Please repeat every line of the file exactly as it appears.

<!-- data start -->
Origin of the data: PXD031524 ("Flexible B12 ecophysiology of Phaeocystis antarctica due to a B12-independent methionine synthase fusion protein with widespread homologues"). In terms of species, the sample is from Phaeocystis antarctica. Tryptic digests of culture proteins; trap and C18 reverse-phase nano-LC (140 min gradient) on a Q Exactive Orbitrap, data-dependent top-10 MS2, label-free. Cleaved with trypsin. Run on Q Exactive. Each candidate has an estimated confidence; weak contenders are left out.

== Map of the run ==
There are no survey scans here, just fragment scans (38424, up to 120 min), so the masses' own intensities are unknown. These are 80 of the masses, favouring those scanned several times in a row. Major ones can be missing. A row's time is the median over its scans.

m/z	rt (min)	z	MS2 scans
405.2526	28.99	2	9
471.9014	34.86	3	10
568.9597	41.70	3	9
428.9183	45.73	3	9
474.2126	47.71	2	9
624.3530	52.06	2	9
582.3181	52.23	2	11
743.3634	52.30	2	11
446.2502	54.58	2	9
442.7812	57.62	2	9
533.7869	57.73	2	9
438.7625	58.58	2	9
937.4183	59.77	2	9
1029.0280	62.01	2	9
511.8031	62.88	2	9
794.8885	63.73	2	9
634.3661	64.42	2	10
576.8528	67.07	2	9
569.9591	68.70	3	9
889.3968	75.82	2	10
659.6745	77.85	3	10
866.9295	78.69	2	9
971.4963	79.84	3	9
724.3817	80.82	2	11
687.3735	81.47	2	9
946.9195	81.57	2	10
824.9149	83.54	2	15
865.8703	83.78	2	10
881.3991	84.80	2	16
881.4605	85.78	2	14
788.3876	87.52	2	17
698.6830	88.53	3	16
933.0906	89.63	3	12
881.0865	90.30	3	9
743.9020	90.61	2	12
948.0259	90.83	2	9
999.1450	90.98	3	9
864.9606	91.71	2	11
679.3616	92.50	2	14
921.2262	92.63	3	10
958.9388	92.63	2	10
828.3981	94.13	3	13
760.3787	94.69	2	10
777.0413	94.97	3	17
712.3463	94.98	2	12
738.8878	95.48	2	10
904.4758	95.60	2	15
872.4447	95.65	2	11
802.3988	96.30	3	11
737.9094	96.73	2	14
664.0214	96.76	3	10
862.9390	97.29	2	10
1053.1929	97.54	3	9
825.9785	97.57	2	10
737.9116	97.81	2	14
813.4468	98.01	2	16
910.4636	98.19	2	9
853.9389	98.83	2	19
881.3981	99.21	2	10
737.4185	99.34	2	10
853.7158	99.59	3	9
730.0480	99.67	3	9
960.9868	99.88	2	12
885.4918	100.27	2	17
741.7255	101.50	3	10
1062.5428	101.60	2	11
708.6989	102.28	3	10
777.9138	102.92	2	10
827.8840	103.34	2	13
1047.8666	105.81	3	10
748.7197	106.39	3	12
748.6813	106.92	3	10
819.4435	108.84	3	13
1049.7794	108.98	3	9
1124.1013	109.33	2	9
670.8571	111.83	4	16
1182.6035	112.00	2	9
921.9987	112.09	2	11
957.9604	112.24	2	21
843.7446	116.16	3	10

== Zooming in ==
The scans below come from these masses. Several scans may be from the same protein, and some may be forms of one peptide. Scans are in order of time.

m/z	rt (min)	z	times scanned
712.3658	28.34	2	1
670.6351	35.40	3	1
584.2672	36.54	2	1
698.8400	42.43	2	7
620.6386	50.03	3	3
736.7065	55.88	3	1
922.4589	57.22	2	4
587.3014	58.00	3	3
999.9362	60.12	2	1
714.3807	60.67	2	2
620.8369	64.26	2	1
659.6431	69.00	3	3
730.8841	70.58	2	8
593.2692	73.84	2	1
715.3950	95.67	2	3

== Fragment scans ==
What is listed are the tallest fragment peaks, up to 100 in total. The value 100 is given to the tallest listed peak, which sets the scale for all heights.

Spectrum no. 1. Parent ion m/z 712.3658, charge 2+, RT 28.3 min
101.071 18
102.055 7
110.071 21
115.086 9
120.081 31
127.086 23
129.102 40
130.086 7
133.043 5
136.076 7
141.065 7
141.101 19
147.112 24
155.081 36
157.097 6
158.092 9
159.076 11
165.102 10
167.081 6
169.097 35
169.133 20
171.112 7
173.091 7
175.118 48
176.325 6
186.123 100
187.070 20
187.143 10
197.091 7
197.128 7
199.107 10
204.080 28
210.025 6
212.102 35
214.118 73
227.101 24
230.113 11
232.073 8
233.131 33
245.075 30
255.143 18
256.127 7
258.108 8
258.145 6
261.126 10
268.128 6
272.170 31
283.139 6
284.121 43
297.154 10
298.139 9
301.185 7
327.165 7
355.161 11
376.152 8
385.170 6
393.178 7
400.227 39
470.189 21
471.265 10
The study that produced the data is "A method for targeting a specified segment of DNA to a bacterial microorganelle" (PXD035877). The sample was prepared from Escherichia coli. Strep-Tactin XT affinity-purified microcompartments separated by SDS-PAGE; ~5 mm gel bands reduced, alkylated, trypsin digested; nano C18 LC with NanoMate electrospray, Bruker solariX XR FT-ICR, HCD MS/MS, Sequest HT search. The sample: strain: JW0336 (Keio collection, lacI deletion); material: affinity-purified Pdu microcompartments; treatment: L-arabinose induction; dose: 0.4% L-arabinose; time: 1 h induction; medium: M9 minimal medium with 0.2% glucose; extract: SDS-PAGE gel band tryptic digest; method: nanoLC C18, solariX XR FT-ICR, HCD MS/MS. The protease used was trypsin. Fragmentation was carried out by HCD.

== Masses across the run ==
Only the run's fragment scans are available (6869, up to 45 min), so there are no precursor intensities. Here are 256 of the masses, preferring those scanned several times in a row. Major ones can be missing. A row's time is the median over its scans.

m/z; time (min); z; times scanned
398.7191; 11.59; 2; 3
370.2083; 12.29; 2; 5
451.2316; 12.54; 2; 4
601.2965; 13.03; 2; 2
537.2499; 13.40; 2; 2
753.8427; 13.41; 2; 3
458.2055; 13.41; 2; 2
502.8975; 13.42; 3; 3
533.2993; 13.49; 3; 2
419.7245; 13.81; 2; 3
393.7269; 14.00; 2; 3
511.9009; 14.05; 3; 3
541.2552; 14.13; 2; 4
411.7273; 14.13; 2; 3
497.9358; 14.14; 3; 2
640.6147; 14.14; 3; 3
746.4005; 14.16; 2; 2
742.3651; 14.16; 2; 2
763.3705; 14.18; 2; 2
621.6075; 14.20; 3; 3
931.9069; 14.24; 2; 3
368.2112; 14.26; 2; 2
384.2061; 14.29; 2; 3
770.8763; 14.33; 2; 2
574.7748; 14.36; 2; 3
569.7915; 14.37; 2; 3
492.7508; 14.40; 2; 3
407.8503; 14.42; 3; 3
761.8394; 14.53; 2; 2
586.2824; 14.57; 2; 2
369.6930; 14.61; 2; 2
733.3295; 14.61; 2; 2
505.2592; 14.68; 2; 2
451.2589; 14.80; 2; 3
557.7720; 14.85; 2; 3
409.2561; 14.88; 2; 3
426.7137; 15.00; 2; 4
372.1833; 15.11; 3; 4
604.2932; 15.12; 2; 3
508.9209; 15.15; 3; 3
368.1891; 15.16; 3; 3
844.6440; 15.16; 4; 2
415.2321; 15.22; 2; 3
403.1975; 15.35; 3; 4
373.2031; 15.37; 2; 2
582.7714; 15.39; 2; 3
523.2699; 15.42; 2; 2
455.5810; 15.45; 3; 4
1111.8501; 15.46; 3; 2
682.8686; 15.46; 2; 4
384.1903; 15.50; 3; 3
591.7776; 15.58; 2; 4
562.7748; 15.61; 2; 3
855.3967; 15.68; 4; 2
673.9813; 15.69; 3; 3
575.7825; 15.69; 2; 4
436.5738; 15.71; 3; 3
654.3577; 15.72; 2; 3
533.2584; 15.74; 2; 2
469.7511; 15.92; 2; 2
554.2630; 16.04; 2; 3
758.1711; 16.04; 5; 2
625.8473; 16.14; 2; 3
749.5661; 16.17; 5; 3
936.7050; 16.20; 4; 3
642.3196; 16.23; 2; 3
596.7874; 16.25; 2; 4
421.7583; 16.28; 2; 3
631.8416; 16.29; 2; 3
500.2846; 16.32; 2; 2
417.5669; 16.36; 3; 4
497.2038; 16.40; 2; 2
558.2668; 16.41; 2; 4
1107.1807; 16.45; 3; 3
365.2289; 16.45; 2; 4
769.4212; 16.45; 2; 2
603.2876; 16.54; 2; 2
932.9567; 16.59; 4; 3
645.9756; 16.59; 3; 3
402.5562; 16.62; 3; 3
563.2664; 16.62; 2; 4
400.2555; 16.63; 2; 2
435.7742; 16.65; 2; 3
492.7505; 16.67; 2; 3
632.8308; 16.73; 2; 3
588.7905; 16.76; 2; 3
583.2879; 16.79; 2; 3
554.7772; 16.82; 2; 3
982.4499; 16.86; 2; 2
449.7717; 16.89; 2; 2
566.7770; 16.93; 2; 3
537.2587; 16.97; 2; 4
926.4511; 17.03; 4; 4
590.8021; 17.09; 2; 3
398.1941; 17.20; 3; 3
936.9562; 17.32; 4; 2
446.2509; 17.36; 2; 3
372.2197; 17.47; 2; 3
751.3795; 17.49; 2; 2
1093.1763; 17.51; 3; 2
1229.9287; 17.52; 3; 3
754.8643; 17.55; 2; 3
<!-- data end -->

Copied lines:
Origin of the data: PXD031524 ("Flexible B12 ecophysiology of Phaeocystis antarctica due to a B12-independent methionine synthase fusion protein with widespread homologues"). In terms of species, the sample is from Phaeocystis antarctica. Tryptic digests of culture proteins; trap and C18 reverse-phase nano-LC (140 min gradient) on a Q Exactive Orbitrap, data-dependent top-10 MS2, label-free. Cleaved with trypsin. Run on Q Exactive. Each candidate has an estimated confidence; weak contenders are left out.

== Map of the run ==
There are no survey scans here, just fragment scans (38424, up to 120 min), so the masses' own intensities are unknown. These are 80 of the masses, favouring those scanned several times in a row. Major ones can be missing. A row's time is the median over its scans.

m/z	rt (min)	z	MS2 scans
405.2526	28.99	2	9
471.9014	34.86	3	10
568.9597	41.70	3	9
428.9183	45.73	3	9
474.2126	47.71	2	9
624.3530	52.06	2	9
582.3181	52.23	2	11
743.3634	52.30	2	11
446.2502	54.58	2	9
442.7812	57.62	2	9
533.7869	57.73	2	9
438.7625	58.58	2	9
937.4183	59.77	2	9
1029.0280	62.01	2	9
511.8031	62.88	2	9
794.8885	63.73	2	9
634.3661	64.42	2	10
576.8528	67.07	2	9
569.9591	68.70	3	9
889.3968	75.82	2	10
659.6745	77.85	3	10
866.9295	78.69	2	9
971.4963	79.84	3	9
724.3817	80.82	2	11
687.3735	81.47	2	9
946.9195	81.57	2	10
824.9149	83.54	2	15
865.8703	83.78	2	10
881.3991	84.80	2	16
881.4605	85.78	2	14
788.3876	87.52	2	17
698.6830	88.53	3	16
933.0906	89.63	3	12
881.0865	90.30	3	9
743.9020	90.61	2	12
948.0259	90.83	2	9
999.1450	90.98	3	9
864.9606	91.71	2	11
679.3616	92.50	2	14
921.2262	92.63	3	10
958.9388	92.63	2	10
828.3981	94.13	3	13
760.3787	94.69	2	10
777.0413	94.97	3	17
712.3463	94.98	2	12
738.8878	95.48	2	10
904.4758	95.60	2	15
872.4447	95.65	2	11
802.3988	96.30	3	11
737.9094	96.73	2	14
664.0214	96.76	3	10
862.9390	97.29	2	10
1053.1929	97.54	3	9
825.9785	97.57	2	10
737.9116	97.81	2	14
813.4468	98.01	2	16
910.4636	98.19	2	9
853.9389	98.83	2	19
881.3981	99.21	2	10
737.4185	99.34	2	10
853.7158	99.59	3	9
730.0480	99.67	3	9
960.9868	99.88	2	12
885.4918	100.27	2	17
741.7255	101.50	3	10
1062.5428	101.60	2	11
708.6989	102.28	3	10
777.9138	102.92	2	10
827.8840	103.34	2	13
1047.8666	105.81	3	10
748.7197	106.39	3	12
748.6813	106.92	3	10
819.4435	108.84	3	13
1049.7794	108.98	3	9
1124.1013	109.33	2	9
670.8571	111.83	4	16
1182.6035	112.00	2	9
921.9987	112.09	2	11
957.9604	112.24	2	21
843.7446	116.16	3	10

== Zooming in ==
The scans below come from these masses. Several scans may be from the same protein, and some may be forms of one peptide. Scans are in order of time.

m/z	rt (min)	z	times scanned
712.3658	28.34	2	1
670.6351	35.40	3	1
584.2672	36.54	2	1
698.8400	42.43	2	7
620.6386	50.03	3	3
736.7065	55.88	3	1
922.4589	57.22	2	4
587.3014	58.00	3	3
999.9362	60.12	2	1
714.3807	60.67	2	2
620.8369	64.26	2	1
659.6431	69.00	3	3
730.8841	70.58	2	8
593.2692	73.84	2	1
715.3950	95.67	2	3

== Fragment scans ==
What is listed are the tallest fragment peaks, up to 100 in total. The value 100 is given to the tallest listed peak, which sets the scale for all heights.

Spectrum no. 1. Parent ion m/z 712.3658, charge 2+, RT 28.3 min
101.071 18
102.055 7
110.071 21
115.086 9
120.081 31
127.086 23
129.102 40
130.086 7
133.043 5
136.076 7
141.065 7
141.101 19
147.112 24
155.081 36
157.097 6
158.092 9
159.076 11
165.102 10
167.081 6
169.097 35
169.133 20
171.112 7
173.091 7
175.118 48
176.325 6
186.123 100
187.070 20
187.143 10
197.091 7
197.128 7
199.107 10
204.080 28
210.025 6
212.102 35
214.118 73
227.101 24
230.113 11
232.073 8
233.131 33
245.075 30
255.143 18
256.127 7
258.108 8
258.145 6
261.126 10
268.128 6
272.170 31
283.139 6
284.121 43
297.154 10
298.139 9
301.185 7
327.165 7
355.161 11
376.152 8
385.170 6
393.178 7
400.227 39
470.189 21
471.265 10
The study that produced the data is "A method for targeting a specified segment of DNA to a bacterial microorganelle" (PXD035877). The sample was prepared from Escherichia coli. Strep-Tactin XT affinity-purified microcompartments separated by SDS-PAGE; ~5 mm gel bands reduced, alkylated, trypsin digested; nano C18 LC with NanoMate electrospray, Bruker solariX XR FT-ICR, HCD MS/MS, Sequest HT search. The sample: strain: JW0336 (Keio collection, lacI deletion); material: affinity-purified Pdu microcompartments; treatment: L-arabinose induction; dose: 0.4% L-arabinose; time: 1 h induction; medium: M9 minimal medium with 0.2% glucose; extract: SDS-PAGE gel band tryptic digest; method: nanoLC C18, solariX XR FT-ICR, HCD MS/MS. The protease used was trypsin. Fragmentation was carried out by HCD.

== Masses across the run ==
Only the run's fragment scans are available (6869, up to 45 min), so there are no precursor intensities. Here are 256 of the masses, preferring those scanned several times in a row. Major ones can be missing. A row's time is the median over its scans.

m/z; time (min); z; times scanned
398.7191; 11.59; 2; 3
370.2083; 12.29; 2; 5
451.2316; 12.54; 2; 4
601.2965; 13.03; 2; 2
537.2499; 13.40; 2; 2
753.8427; 13.41; 2; 3
458.2055; 13.41; 2; 2
502.8975; 13.42; 3; 3
533.2993; 13.49; 3; 2
419.7245; 13.81; 2; 3
393.7269; 14.00; 2; 3
511.9009; 14.05; 3; 3
541.2552; 14.13; 2; 4
411.7273; 14.13; 2; 3
497.9358; 14.14; 3; 2
640.6147; 14.14; 3; 3
746.4005; 14.16; 2; 2
742.3651; 14.16; 2; 2
763.3705; 14.18; 2; 2
621.6075; 14.20; 3; 3
931.9069; 14.24; 2; 3
368.2112; 14.26; 2; 2
384.2061; 14.29; 2; 3
770.8763; 14.33; 2; 2
574.7748; 14.36; 2; 3
569.7915; 14.37; 2; 3
492.7508; 14.40; 2; 3
407.8503; 14.42; 3; 3
761.8394; 14.53; 2; 2
586.2824; 14.57; 2; 2
369.6930; 14.61; 2; 2
733.3295; 14.61; 2; 2
505.2592; 14.68; 2; 2
451.2589; 14.80; 2; 3
557.7720; 14.85; 2; 3
409.2561; 14.88; 2; 3
426.7137; 15.00; 2; 4
372.1833; 15.11; 3; 4
604.2932; 15.12; 2; 3
508.9209; 15.15; 3; 3
368.1891; 15.16; 3; 3
844.6440; 15.16; 4; 2
415.2321; 15.22; 2; 3
403.1975; 15.35; 3; 4
373.2031; 15.37; 2; 2
582.7714; 15.39; 2; 3
523.2699; 15.42; 2; 2
455.5810; 15.45; 3; 4
1111.8501; 15.46; 3; 2
682.8686; 15.46; 2; 4
384.1903; 15.50; 3; 3
591.7776; 15.58; 2; 4
562.7748; 15.61; 2; 3
855.3967; 15.68; 4; 2
673.9813; 15.69; 3; 3
575.7825; 15.69; 2; 4
436.5738; 15.71; 3; 3
654.3577; 15.72; 2; 3
533.2584; 15.74; 2; 2
469.7511; 15.92; 2; 2
554.2630; 16.04; 2; 3
758.1711; 16.04; 5; 2
625.8473; 16.14; 2; 3
749.5661; 16.17; 5; 3
936.7050; 16.20; 4; 3
642.3196; 16.23; 2; 3
596.7874; 16.25; 2; 4
421.7583; 16.28; 2; 3
631.8416; 16.29; 2; 3
500.2846; 16.32; 2; 2
417.5669; 16.36; 3; 4
497.2038; 16.40; 2; 2
558.2668; 16.41; 2; 4
1107.1807; 16.45; 3; 3
365.2289; 16.45; 2; 4
769.4212; 16.45; 2; 2
603.2876; 16.54; 2; 2
932.9567; 16.59; 4; 3
645.9756; 16.59; 3; 3
402.5562; 16.62; 3; 3
563.2664; 16.62; 2; 4
400.2555; 16.63; 2; 2
435.7742; 16.65; 2; 3
492.7505; 16.67; 2; 3
632.8308; 16.73; 2; 3
588.7905; 16.76; 2; 3
583.2879; 16.79; 2; 3
554.7772; 16.82; 2; 3
982.4499; 16.86; 2; 2
449.7717; 16.89; 2; 2
566.7770; 16.93; 2; 3
537.2587; 16.97; 2; 4
926.4511; 17.03; 4; 4
590.8021; 17.09; 2; 3
398.1941; 17.20; 3; 3
936.9562; 17.32; 4; 2
446.2509; 17.36; 2; 3
372.2197; 17.47; 2; 3
751.3795; 17.49; 2; 2
1093.1763; 17.51; 3; 2
1229.9287; 17.52; 3; 3
754.8643; 17.55; 2; 3